When art-historical conversations are underlined, the results do impress. In one gallery, there is a 2007 Sharon Core photograph of a split-open cake hung above a quaint still life showing plump fruits and pointy shells by Giovanna Garzoni, a lesser-known painter active in 16th-century Italy. This pairing shows that across the years, from the Renaissance to now, women have always commandeered genres considered—at least within history books—to be male-dominated, even when few others took notice.
When Wallace and Wilhelmina Holladay founded the National Museum of Women in the Arts in 1981 as a private museum, many of the artists on view would not have been nearly so famous as they are now. Visiting the museum today, when it is now a public institution, is a reminder of just how many masterworks it has been able to show as a result—there are truly major pieces by Remedios Varo, Alma Thomas, Berthe Morisot, Rosa Bonheur, and Faith Ringgold, whose stars have risen in recent years. Yet the museum in its new form also demonstrates that it remains a font of art-historical figures in need of recognition.
One could fawn over many gems on view. There is a drop-dead gorgeous abstraction of smeary pinks and whites by Emily Kame Kngwarreye, an Anmatyerre painter whose work remains far more famous in Australia than it is here. There is a landscape by Lois Mailou Jones that out-Cézannes Cézanne, offering a view of the Pyrénées created from clustered-together cathedrals and slanted roofs. There is a remarkable black-on-black vessel by Maria and Julian Martinez, who created it by relying upon knowledge from her Pueblo ancestors that was thought by historians to be lost; the clay used to make it was sourced from near her New Mexico home.
This is a museum that has heeded the call to diversify the canon, centering many Asian, Black, Indigenous, Latinx, and Latin American artists whose work has long been set aside at its margins. When it comes to queering that canon, however, there’s still a good amount of work to be done.
There are some lesbian artists represented here. Mildred Thompson has a blazing yellow abstraction that appears to contain a bursting orb, and Harmony Hammond has a puckered painting that recalls a black seat cushion. Thompson sometimes depicted Black lesbians in her work, and Hammond literally wrote the book on lesbian art history, but you would not know any of that from the wall text, which does not mention either artist’s queerness.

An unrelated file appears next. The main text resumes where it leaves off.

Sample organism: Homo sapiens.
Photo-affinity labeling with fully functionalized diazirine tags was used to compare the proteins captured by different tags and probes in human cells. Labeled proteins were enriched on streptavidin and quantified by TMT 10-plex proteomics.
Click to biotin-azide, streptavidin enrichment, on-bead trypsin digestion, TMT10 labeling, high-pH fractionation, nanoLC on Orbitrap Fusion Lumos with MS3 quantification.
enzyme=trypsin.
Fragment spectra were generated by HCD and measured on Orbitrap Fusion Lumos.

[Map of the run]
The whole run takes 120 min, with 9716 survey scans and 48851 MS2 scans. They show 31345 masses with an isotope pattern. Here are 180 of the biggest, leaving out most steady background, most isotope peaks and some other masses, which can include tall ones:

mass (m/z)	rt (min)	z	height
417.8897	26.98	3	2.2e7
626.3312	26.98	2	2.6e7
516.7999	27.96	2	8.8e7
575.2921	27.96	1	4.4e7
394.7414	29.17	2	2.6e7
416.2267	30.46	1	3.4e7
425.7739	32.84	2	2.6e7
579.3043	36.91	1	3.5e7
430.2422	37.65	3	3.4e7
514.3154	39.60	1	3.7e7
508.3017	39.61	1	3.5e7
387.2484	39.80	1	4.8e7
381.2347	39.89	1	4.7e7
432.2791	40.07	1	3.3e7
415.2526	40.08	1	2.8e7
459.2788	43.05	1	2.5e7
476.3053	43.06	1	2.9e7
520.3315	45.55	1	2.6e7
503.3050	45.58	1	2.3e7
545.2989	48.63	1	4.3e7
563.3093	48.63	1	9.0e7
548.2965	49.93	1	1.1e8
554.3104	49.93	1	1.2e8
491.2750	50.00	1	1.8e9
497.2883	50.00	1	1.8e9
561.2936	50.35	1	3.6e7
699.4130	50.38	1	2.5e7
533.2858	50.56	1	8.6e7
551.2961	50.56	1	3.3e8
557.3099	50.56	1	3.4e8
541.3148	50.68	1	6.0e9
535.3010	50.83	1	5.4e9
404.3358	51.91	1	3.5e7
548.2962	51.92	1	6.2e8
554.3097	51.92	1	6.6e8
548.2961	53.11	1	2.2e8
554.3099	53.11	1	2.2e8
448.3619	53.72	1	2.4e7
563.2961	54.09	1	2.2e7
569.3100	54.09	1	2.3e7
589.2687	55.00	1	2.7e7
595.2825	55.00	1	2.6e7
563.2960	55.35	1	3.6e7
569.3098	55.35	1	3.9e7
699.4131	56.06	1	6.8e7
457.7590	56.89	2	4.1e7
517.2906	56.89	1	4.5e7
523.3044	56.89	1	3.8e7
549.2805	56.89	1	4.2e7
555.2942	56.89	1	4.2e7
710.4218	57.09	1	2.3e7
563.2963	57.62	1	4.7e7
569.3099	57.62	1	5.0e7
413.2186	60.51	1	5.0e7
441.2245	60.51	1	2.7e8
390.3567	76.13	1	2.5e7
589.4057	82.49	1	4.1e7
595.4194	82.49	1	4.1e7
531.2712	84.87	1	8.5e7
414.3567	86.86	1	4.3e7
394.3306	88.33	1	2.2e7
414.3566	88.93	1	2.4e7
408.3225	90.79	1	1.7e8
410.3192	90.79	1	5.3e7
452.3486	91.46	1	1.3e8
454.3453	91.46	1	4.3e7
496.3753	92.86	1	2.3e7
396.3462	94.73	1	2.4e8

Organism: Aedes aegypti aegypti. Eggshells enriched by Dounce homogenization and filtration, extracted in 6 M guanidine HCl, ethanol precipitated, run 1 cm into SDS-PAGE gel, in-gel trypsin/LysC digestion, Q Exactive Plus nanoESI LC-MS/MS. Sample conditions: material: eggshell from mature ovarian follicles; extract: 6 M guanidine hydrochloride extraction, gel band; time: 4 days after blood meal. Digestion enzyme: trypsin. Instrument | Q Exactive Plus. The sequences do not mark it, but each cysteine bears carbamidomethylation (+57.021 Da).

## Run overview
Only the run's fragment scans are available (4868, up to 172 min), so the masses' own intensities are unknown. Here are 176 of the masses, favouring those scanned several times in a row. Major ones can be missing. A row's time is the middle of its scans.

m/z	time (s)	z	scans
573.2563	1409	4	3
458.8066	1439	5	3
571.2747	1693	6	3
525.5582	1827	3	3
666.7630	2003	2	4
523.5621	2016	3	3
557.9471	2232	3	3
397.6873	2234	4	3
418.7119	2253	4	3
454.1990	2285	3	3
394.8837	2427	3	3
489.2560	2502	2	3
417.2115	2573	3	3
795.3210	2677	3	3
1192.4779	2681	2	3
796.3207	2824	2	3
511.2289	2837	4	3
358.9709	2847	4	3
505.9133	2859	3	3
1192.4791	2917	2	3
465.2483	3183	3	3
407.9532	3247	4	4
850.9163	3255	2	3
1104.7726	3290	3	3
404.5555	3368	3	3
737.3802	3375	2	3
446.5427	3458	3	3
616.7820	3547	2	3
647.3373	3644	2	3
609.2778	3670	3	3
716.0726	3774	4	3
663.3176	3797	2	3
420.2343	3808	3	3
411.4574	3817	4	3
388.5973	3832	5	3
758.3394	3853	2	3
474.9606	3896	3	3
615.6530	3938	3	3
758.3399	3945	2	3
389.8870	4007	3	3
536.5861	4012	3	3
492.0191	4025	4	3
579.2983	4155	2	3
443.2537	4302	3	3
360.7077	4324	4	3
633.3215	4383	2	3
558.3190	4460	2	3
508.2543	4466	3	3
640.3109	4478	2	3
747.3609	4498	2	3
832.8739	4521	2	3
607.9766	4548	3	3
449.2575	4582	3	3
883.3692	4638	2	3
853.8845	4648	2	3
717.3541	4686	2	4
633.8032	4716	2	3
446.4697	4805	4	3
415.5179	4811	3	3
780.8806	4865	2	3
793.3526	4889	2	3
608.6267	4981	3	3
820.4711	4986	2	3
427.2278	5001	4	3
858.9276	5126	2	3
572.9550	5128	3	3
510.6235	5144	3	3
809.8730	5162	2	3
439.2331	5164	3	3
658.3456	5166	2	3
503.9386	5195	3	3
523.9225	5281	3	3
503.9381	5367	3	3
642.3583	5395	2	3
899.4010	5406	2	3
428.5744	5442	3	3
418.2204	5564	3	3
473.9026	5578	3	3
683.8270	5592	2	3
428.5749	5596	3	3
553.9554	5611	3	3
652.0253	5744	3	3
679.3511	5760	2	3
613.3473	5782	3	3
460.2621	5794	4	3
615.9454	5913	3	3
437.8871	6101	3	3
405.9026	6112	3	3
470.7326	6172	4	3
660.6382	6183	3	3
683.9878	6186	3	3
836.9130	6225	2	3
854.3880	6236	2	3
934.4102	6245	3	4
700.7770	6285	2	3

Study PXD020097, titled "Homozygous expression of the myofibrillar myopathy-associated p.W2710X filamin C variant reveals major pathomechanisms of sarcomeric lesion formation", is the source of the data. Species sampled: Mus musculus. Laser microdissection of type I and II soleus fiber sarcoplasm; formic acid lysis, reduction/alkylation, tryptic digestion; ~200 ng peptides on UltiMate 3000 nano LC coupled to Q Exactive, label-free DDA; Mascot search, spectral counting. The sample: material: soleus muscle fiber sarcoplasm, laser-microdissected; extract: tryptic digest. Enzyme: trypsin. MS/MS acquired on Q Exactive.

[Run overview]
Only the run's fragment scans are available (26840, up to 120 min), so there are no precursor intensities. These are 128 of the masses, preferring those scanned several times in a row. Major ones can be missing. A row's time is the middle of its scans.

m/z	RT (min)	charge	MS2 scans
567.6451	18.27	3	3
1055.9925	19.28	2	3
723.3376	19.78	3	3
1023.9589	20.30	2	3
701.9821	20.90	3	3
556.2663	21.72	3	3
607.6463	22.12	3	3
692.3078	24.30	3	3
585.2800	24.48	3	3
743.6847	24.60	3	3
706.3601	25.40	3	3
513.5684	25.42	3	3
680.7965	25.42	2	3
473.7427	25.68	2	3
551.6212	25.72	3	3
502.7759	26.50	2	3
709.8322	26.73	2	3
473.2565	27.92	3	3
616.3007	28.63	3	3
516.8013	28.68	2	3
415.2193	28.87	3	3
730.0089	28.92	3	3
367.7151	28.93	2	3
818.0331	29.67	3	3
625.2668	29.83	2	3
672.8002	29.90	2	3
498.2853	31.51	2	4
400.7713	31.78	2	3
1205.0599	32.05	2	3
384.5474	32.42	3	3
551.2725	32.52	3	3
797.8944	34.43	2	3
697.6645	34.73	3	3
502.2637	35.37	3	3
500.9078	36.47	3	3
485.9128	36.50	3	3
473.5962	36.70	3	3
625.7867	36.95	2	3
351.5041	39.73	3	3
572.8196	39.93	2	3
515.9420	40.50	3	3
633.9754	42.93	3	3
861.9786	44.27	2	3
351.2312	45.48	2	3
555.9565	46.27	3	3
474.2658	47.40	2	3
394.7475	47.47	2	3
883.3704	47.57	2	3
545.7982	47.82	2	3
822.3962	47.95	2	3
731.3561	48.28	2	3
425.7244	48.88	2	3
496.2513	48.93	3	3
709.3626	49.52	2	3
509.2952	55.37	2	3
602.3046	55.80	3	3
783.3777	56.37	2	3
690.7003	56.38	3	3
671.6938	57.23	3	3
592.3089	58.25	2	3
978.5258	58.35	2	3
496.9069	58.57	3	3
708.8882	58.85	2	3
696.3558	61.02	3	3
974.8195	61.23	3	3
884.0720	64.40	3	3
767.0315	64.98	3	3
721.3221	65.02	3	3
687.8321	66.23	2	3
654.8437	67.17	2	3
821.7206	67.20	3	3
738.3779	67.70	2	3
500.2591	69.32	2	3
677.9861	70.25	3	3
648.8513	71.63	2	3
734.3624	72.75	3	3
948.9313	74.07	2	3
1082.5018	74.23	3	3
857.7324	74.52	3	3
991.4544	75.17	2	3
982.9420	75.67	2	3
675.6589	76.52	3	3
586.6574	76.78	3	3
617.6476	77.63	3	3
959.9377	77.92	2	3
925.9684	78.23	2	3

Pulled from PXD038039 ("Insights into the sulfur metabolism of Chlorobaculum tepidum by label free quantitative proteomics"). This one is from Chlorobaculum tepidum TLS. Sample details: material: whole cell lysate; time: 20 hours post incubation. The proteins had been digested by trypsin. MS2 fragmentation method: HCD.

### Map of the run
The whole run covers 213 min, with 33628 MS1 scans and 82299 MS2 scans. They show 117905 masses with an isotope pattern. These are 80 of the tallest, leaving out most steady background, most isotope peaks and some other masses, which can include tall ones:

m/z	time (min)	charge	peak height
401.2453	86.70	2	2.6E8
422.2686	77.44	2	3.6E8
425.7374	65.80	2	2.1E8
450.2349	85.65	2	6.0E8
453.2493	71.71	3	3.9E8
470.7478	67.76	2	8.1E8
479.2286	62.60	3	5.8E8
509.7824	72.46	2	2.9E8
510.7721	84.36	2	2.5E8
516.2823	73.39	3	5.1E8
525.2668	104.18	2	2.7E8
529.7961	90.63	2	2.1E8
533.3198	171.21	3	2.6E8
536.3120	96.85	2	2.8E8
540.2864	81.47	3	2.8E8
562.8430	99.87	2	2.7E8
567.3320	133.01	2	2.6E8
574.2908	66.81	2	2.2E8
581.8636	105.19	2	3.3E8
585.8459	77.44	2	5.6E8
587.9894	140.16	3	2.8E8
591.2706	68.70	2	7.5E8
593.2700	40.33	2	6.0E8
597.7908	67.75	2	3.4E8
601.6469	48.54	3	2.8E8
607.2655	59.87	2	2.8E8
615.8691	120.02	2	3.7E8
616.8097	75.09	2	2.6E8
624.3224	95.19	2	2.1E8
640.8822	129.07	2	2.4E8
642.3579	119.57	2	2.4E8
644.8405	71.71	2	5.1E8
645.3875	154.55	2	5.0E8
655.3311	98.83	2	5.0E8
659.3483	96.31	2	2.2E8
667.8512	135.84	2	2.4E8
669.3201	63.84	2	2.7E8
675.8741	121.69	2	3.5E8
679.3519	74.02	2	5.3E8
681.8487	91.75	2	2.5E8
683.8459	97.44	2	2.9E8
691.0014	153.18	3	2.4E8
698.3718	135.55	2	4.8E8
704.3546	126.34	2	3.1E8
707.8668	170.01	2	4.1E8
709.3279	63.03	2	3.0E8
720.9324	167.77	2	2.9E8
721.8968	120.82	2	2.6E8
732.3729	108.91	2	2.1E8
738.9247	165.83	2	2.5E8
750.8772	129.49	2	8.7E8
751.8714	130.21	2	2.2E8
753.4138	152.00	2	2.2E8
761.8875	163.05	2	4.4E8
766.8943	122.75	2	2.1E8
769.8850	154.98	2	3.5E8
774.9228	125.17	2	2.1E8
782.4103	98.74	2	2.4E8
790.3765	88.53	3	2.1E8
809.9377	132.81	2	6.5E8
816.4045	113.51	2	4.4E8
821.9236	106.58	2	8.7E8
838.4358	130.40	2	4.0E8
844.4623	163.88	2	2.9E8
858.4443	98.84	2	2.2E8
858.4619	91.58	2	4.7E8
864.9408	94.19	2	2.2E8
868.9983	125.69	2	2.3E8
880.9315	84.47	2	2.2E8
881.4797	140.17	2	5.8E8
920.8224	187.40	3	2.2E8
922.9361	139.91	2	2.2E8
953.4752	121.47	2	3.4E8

More generally, there is almost no work that explicitly refers to lesbianism at all. This is a near-omission made all the more disturbing because it mirrors a lacuna in the Smithsonian American Art Museum’s rehung contemporary art galleries, located not far from this institution.
At least one nonbinary artist is on hand: the South African photographer Zanele Muholi, whose art is given pride of place, between a Frida Kahlo painting and a portrait of Wilhelmina Halladay. It is the one explicitly queer art at the museum right now, with a view of two beatific lesbians looking off into the distance, smiling despite living in a place where their community has found a lot to be rightfully angry about. But there are no trans artists to be found, resulting in a lopsided view of womanhood.
Can liberation be achieved for all when some bodies matter more than others? The question is left open by this museum—and even broached by certain works on view within it.
One such work is María Verónica San Martín’s Mujeres Buscadoras, Fragmentary Memory, Chile, from 2023. It is on view in a small survey of artists’ books in the refurbished special exhibition galleries, though that belies the fact that its text is printed on handkerchiefs. These hankies are a reference to the ones Chilean women waved to mourn the dead under the Pinochet regime, which banned such traditional displays of grief. Some lie draped around a felt container that also holds bags of sand. A small shovel awaits a user willing to dig further, exhuming those who have been kept out of view.